Friday, November 27, 2009

Six Groups of Profitable Native Tree Species

Native flowering Cocomono tree
One of the exciting aspects of tropical tree plantations in the Orinoco basin are the many native tree species that have commercial value and potential. These tropical trees can be divided into 6 basic groups that lend themselves to profitable commercialization. In the case of Amazonia Reforestation, commercialization means collecting seeds from many of these native tree species, some of which are endangered, and discovering the best way to germinate them, how to sprout them in tree nurseries, how to prepare the soil for them, and when the best times to transplant them are. Some groups, like the world renowned Omacha Foundation, have already been experimenting with some of these issues, and Amazonia Reforestation is proud to be partnered with them as we establish our own natural reserve for the conservation and preservation of these wonderful native tree species. So what are the 6 groups?

Harvesting native Saladillo tree
The first group are those trees that can provide sawn lumber for both light and heavy construction, and for wood products like flooring, decking, plywood, crates and other common uses. The second group are those that are of such fine quality and grain that they are ideal for fine furniture, cabinetry and instrument making. The third group are those tropical trees that provide chips or pulp for paper and cardboard, excelsoir (packaging material), fibreboards, cement boards and similar uses. The fourth group are tropical trees that have a high calorific value, making them ideal for charcoal, briquets, and home heating and cooking. The fifth group are tropical trees that provide human food like fruits, nuts, seeds or saps, or fodder for animals, and which have local uses such as arts and crafts, tannin for curing leather, pigments, roofing materials (palms leaves etc.), dugout or canoe materials, and more. The sixth and final group are those tropical trees that offer natural, ayurvedic, naturopathic and aboriginal medicines, fragrances, insecticides, soaps and oils. All of the many diverse species in the Orinoco river basin have one thing in common, they support an amazing variety of endangered and other wildlife, birds (both local and migratory), insects, reptiles and amphibians.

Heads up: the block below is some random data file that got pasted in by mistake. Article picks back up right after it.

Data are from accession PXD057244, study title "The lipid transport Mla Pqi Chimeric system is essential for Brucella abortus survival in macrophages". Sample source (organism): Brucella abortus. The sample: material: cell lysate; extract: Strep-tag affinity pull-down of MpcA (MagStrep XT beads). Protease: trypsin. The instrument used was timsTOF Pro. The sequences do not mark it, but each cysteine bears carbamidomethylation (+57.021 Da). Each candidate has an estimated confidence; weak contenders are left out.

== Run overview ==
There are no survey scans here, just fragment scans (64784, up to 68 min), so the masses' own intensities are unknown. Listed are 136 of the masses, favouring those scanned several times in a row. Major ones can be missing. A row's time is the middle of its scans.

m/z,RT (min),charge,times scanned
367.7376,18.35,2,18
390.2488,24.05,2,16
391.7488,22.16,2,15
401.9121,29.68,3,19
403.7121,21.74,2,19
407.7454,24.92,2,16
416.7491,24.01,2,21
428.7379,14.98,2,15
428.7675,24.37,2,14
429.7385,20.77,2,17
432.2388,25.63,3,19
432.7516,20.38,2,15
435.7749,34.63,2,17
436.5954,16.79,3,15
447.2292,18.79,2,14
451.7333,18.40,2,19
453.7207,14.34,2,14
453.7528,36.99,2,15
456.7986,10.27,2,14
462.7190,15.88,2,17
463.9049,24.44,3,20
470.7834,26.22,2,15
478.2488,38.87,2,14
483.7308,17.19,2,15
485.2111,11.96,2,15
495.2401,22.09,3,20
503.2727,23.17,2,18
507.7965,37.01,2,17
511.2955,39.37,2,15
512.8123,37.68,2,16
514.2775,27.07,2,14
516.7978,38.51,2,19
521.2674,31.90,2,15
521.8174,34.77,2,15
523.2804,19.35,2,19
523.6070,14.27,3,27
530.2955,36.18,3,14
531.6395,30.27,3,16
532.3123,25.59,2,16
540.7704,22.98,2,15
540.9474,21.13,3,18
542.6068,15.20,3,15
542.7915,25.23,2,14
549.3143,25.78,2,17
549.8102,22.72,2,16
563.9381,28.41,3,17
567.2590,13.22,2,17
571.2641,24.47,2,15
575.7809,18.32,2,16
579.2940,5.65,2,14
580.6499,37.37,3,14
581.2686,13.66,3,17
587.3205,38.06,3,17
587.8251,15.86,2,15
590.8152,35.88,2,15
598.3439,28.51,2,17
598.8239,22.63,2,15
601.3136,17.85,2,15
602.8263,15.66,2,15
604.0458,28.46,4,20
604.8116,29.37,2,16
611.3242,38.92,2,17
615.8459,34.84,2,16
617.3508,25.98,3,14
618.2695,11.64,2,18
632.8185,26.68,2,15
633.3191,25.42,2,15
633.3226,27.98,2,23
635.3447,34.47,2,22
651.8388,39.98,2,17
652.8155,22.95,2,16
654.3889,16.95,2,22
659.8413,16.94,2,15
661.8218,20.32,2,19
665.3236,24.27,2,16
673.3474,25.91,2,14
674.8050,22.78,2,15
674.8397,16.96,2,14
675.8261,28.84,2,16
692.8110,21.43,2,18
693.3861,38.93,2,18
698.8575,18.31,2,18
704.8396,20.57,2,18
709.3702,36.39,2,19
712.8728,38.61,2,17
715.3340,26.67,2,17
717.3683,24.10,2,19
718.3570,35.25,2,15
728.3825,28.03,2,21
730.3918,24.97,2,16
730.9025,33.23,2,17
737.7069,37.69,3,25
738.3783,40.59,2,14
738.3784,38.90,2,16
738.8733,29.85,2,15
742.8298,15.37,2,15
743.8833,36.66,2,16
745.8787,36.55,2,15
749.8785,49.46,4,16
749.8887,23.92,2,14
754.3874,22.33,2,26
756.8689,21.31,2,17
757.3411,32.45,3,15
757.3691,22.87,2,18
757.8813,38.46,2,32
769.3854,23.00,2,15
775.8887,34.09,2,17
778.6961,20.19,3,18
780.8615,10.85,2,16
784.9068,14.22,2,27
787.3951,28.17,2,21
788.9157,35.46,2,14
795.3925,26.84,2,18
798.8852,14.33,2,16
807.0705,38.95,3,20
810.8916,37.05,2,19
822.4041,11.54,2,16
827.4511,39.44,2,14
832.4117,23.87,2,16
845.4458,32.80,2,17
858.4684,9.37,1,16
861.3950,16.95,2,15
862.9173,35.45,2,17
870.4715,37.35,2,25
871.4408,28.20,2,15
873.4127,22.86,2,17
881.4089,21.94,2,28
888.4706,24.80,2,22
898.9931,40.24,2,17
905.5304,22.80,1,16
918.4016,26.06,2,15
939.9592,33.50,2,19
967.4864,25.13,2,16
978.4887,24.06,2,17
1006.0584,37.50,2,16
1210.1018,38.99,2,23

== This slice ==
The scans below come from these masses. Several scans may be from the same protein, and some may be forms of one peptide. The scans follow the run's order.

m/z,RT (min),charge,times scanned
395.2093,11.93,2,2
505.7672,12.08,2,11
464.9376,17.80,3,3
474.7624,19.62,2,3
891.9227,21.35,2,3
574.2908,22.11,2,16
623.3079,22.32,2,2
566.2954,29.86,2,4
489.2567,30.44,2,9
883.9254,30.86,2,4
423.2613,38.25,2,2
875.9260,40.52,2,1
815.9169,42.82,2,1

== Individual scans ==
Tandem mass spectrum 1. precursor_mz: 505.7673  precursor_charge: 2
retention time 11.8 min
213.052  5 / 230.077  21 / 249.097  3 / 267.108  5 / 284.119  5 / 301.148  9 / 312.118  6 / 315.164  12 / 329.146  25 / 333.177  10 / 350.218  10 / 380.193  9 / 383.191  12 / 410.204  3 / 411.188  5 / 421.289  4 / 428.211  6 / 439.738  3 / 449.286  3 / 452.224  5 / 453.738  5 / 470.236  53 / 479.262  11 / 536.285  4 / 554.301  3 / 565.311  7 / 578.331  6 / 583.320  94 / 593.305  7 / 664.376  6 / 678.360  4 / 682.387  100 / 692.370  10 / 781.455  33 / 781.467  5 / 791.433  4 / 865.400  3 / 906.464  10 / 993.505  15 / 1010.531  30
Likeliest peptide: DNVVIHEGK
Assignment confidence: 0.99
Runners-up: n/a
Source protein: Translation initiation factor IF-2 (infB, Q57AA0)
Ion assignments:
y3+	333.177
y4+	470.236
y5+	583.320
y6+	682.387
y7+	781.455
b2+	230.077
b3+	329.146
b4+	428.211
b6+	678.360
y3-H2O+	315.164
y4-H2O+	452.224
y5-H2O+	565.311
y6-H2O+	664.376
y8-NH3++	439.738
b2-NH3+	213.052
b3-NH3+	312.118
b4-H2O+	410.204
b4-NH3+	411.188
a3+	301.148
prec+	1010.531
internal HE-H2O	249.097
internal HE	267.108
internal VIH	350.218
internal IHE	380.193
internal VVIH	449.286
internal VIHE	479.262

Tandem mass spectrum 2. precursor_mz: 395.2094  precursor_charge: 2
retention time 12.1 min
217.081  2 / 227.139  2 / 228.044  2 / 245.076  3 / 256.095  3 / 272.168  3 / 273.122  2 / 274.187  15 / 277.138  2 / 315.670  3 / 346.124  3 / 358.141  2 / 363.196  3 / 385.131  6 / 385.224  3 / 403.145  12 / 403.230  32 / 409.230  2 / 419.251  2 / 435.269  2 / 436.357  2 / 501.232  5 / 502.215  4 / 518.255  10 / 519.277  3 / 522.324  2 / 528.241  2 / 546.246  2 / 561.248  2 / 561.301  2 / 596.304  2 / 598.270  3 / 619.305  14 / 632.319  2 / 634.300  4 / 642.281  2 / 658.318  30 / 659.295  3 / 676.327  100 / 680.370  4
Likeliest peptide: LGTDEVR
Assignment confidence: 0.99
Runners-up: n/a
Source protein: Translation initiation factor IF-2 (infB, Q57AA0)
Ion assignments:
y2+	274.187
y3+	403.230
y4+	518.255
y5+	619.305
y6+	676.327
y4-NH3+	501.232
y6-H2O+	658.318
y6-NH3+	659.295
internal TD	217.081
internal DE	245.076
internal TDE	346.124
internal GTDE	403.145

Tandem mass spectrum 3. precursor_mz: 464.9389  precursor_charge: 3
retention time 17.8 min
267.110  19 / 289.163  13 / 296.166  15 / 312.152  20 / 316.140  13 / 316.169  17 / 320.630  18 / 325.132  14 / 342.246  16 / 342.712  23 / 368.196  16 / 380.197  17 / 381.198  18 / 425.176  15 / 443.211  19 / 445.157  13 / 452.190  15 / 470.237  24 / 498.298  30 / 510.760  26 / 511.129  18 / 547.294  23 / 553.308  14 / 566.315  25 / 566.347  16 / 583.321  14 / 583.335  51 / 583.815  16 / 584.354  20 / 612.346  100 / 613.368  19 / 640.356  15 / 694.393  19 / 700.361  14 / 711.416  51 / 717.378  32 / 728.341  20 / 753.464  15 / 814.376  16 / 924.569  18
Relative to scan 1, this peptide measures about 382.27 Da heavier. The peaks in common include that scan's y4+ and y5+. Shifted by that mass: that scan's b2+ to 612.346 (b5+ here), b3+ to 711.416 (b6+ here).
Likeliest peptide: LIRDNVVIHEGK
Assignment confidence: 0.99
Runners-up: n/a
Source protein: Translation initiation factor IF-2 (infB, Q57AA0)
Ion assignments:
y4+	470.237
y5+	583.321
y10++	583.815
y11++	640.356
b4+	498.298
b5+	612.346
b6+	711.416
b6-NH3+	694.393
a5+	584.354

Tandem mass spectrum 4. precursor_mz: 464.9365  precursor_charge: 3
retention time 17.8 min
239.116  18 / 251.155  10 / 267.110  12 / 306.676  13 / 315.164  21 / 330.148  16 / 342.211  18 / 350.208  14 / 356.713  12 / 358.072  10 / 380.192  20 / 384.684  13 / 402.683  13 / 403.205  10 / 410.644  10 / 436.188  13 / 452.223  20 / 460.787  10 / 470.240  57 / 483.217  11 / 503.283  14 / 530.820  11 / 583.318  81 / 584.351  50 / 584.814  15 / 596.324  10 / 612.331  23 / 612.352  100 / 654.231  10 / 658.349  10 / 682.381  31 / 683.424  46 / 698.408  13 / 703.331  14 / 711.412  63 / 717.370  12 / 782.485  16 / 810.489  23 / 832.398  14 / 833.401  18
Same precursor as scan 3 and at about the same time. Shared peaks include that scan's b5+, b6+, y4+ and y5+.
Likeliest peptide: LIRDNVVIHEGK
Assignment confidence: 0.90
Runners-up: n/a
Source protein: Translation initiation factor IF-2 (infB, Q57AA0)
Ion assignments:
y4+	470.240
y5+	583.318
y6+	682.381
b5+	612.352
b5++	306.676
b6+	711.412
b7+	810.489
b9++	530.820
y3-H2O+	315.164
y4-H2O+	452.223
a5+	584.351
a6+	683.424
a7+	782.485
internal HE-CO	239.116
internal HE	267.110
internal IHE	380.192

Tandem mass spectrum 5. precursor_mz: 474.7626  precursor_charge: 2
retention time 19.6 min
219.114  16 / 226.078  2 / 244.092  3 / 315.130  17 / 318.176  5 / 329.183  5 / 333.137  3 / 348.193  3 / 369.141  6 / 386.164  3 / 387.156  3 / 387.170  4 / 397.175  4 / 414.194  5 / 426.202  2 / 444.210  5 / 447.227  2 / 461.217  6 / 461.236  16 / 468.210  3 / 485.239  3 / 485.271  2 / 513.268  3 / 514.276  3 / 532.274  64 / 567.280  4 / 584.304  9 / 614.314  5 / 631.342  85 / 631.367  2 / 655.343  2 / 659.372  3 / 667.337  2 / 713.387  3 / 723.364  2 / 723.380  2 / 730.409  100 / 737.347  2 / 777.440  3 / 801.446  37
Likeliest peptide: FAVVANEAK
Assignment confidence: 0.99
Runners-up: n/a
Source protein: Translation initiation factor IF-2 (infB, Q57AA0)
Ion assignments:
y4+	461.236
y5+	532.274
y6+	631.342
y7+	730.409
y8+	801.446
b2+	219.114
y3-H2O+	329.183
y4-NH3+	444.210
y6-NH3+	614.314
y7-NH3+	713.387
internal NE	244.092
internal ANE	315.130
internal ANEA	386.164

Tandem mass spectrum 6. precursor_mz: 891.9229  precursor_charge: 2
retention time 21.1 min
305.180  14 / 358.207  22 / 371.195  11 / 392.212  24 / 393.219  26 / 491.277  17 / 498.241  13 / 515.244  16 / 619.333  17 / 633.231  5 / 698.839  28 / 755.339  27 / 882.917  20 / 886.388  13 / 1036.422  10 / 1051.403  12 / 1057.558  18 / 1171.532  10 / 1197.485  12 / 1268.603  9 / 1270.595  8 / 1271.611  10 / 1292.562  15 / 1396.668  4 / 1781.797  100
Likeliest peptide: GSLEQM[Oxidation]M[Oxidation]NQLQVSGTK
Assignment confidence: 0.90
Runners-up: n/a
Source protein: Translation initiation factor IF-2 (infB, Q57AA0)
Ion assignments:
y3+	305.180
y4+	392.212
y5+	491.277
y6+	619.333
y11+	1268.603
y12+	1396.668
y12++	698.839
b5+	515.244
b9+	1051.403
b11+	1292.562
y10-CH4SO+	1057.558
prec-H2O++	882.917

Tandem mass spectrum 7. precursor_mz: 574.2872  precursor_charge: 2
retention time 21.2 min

Transition from Savannah to Gallery forest
Many of these tropical tree species are extremely fast growing (10 to 15 years to maturity), making them very attractive for commercial use. They provide additional benefits, because they are already adapted to poor soil conditions, nutrient depletion and high soil water content. They occur in both gallery forests found between the savannah and the riparian flooded forest or inundation forest, and the latter. Gallery and inundation forests are common to the Orinoco and its tributaries, like the Meta and the Rio el Bita. Sustainable and profitable socio-economic development must therefore include conservation, preservation and expansion of these forests, something our entire family is dedicated to achieving. Using native tree species in our afforestation and reforestation efforts will have a huge impact on local and migratory wildlife and birds, and can provide an essential gene pool for the future bio-diversity of our planet, which is rapidly diminishing due to mono-culture agro forestry practised in many other locations.


  1. Hi dexter, its pablo, Drew's friend, i would like to know wich species or trees's families are located in each group???

    Very nice job your doing!!

  2. Pablo, some times a family of trees can have members with varying qualities of wood. The groups I mention here are really sorted from a commercial point of view, in other words it doesn't matter what family they belong to, just what the best use might be for the wood.